Hey There, Bell, Let’s Talk.

Today is Bell’s Let’s Talk day; a day to spread awareness and information on mental health issues, and to try to end the stigma surrounding mental health. Sadly, 1 in 5 Canadians will suffer mental issues and many don’t seek or receive help for various reasons. Ease of access, medical followup and support, and cost are often factors (we so often hear the alarming statistics of homelessness among people with mental illness) but so is the stigma surrounding mental health concerns – we don’t seek help or talk with family and friends because we feel we ought to be able to “cope” or “deal with it” or that people won’t understand and will judge us. It’s an internal and external issue, and Bell’s plan is to raise money for mental health initiatives, as well as start conversations that hopefully will continue beyond today. See more at their website.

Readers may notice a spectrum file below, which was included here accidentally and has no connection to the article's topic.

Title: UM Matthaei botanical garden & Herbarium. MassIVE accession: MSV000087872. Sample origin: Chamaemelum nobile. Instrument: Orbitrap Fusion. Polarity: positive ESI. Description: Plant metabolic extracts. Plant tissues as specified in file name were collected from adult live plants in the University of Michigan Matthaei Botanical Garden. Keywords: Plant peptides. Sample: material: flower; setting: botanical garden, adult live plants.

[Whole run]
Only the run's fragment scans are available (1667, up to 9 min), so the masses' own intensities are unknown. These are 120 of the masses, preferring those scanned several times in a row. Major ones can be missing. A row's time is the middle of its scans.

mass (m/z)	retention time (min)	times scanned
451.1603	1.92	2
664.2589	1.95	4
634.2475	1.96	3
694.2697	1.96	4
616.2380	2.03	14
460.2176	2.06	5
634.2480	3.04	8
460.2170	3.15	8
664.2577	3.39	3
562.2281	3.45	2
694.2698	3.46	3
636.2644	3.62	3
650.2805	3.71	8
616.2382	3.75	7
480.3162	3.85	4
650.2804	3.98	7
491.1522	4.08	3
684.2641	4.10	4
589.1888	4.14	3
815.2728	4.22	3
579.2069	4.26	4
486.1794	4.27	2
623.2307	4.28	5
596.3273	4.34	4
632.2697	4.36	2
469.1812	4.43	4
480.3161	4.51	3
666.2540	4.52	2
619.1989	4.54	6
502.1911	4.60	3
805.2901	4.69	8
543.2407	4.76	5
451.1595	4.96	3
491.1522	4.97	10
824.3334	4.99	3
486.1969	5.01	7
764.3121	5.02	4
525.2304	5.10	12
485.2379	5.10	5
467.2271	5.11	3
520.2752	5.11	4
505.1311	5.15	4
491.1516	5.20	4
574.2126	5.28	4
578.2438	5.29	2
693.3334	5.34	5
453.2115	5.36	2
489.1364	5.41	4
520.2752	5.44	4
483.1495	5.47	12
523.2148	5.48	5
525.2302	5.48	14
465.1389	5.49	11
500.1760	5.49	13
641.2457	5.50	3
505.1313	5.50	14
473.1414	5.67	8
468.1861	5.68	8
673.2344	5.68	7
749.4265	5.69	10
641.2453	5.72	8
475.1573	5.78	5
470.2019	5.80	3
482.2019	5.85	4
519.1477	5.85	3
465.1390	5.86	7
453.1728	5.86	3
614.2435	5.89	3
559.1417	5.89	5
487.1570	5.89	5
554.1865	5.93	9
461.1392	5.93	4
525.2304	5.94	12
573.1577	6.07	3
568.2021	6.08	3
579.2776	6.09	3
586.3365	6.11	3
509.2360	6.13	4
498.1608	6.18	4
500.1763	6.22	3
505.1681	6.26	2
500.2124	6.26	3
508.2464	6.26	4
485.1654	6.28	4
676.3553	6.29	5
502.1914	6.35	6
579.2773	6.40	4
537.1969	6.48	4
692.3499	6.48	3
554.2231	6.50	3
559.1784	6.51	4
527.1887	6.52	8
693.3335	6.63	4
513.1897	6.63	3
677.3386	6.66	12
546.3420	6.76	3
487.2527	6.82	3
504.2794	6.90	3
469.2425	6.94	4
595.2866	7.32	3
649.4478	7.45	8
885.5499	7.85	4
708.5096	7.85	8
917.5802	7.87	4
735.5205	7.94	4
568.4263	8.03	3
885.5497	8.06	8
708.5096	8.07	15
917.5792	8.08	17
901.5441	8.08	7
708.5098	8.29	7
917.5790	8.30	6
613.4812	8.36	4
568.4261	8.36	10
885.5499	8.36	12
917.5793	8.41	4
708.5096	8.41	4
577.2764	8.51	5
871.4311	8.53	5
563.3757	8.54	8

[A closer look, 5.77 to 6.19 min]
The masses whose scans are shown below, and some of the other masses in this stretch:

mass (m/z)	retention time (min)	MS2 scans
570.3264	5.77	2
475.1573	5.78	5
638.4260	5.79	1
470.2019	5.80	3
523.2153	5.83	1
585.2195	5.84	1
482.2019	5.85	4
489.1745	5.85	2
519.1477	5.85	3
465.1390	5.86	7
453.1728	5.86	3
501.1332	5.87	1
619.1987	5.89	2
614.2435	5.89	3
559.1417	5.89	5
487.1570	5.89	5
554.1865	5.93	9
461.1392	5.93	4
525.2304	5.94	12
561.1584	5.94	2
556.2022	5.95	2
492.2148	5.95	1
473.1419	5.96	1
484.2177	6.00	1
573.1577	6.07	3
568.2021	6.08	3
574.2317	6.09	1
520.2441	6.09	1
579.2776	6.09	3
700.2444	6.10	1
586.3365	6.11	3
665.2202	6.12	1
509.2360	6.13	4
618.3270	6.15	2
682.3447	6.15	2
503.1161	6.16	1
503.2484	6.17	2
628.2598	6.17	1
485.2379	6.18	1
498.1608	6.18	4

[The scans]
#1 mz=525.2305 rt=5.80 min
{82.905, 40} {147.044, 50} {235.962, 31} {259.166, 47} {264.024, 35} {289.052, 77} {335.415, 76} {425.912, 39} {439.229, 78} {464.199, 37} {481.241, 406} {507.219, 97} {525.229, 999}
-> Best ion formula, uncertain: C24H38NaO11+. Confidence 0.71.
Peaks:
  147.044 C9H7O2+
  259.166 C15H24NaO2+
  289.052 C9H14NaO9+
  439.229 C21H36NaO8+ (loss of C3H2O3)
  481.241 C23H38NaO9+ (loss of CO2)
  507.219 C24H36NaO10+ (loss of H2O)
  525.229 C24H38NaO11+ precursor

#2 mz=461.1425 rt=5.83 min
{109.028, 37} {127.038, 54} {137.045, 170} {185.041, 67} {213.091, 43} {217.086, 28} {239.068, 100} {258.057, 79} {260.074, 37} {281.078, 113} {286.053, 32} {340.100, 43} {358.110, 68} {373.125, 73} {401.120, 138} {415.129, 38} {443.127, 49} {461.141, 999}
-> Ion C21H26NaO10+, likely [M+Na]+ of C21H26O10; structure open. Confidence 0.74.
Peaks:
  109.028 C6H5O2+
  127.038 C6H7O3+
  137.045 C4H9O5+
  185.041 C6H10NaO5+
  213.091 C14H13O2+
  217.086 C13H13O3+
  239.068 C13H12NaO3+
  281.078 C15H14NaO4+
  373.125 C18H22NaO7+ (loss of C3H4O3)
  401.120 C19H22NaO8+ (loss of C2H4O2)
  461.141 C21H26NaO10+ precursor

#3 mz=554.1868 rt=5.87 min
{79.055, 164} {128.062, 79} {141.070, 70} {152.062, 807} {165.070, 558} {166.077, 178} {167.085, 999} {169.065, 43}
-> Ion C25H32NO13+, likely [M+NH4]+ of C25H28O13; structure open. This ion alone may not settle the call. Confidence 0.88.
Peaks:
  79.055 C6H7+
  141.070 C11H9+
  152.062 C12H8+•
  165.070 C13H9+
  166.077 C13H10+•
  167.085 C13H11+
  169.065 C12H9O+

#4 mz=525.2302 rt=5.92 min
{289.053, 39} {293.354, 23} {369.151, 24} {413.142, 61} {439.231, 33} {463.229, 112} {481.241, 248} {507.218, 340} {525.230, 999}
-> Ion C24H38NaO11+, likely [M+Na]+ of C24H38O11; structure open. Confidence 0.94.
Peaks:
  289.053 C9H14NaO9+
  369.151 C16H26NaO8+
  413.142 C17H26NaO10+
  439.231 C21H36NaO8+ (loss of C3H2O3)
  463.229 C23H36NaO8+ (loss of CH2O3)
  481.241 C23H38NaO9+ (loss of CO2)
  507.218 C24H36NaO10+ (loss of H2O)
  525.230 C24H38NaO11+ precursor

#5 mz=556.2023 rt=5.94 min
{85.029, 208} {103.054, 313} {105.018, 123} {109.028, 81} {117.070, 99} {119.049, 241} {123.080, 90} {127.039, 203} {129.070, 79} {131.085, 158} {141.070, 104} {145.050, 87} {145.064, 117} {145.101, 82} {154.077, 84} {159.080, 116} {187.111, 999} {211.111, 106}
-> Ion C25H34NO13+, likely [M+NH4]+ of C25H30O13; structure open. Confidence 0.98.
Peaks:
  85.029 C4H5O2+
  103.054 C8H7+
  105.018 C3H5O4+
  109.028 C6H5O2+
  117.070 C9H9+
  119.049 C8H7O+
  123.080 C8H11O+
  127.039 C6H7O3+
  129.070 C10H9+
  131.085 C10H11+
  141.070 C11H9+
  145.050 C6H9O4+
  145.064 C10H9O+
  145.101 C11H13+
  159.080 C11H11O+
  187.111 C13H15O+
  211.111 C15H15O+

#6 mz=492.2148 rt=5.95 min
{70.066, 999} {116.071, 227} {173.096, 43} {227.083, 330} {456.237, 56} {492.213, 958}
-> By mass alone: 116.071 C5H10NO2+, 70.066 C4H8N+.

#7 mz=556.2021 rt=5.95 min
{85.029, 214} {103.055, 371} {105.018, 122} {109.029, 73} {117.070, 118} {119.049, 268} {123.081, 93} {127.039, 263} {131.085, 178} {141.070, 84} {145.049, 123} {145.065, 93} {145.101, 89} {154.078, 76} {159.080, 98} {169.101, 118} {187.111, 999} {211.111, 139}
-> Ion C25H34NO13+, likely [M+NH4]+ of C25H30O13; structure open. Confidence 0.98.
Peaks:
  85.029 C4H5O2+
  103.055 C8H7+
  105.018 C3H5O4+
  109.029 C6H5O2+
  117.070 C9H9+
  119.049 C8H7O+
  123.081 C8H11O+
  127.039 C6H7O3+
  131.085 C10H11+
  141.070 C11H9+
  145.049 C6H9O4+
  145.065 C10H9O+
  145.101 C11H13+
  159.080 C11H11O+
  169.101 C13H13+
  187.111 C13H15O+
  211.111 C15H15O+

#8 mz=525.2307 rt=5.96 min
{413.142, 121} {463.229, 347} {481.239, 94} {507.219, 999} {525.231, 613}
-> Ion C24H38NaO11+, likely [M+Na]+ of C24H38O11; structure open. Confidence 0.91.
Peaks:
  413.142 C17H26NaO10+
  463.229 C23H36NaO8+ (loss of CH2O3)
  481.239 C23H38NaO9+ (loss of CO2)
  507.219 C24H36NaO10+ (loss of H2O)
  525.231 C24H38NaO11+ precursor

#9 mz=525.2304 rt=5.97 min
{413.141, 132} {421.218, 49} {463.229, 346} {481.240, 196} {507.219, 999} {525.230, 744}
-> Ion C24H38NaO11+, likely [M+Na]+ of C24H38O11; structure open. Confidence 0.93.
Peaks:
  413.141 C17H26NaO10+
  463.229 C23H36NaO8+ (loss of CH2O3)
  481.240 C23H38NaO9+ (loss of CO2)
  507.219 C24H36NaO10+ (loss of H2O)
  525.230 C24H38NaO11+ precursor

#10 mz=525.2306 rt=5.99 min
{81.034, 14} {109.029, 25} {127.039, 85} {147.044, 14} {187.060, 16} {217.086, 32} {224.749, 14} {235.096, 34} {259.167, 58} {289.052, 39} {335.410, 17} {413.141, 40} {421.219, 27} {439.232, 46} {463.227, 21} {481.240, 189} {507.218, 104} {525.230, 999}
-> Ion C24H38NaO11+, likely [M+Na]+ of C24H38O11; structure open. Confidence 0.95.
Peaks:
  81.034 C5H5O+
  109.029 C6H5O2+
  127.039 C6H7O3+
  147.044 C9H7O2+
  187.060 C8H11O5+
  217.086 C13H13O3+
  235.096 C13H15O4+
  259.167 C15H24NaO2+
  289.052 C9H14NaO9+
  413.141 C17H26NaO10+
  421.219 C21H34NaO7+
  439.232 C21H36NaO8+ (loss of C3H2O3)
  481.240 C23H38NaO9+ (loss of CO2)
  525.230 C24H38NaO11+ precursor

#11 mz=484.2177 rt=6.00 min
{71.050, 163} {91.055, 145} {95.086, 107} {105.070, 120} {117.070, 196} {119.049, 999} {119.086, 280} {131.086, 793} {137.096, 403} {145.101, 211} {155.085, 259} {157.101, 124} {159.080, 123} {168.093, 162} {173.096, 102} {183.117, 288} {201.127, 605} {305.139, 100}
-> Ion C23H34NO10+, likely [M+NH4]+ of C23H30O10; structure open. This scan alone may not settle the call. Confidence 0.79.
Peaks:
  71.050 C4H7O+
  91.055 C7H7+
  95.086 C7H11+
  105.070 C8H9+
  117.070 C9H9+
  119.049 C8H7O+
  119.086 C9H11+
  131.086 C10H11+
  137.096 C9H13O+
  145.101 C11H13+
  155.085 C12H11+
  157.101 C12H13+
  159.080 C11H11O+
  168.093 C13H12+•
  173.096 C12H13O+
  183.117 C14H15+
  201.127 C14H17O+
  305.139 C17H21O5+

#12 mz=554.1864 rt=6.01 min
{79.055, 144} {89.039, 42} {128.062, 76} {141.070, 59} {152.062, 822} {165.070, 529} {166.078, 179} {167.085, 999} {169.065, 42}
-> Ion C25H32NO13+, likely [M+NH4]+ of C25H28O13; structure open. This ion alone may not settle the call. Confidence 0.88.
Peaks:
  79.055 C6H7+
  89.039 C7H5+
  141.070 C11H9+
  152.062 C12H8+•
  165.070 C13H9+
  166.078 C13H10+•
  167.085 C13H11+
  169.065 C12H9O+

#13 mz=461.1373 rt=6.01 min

In the last year-and-a-half to two years, I have been dealing with anxiety and stress. With hindsight I am able to pinpoint it to a particularly stressful semester of work with some very challenging classes. I remember nights sobbing on the phone to my boyfriend at the time, unsure how to deal with my situation and stubbornly unwilling to ask for help – new teachers often hold the belief that we cannot ask for help from administrators because it would show we are weak and unable to handle a challenging class, which could jeopardize our chances at a position at that school another year. Whether that is a real or perceived concern I’m not sure, but I know I am not the only person to have felt that pressure to perform on my own. As so often happens, my problems snowballed – tough semester, bad break up, an unusually slow year for work (and therefore financial strain), and then the teacher strike. I started to feel overwhelmed at the slightest change to my routine or added responsibility; I would worry ceaselessly about my future, especially comparing myself to others; my brain would obsess about minutiae, or, even worse, replay stupid or slightly embarrassing things I’d said and done at any point in my life; and I started to feel anxious about tasks I wouldn’t have in the past. I recognized that something was wrong with my levels of stress and anxiety, but despite my mother’s increasingly frequent suggestions that I talk to someone, I insisted I just needed time to relax and refocus. It was in this state of mind that I went to the BCTF Summer Conference in August 2014.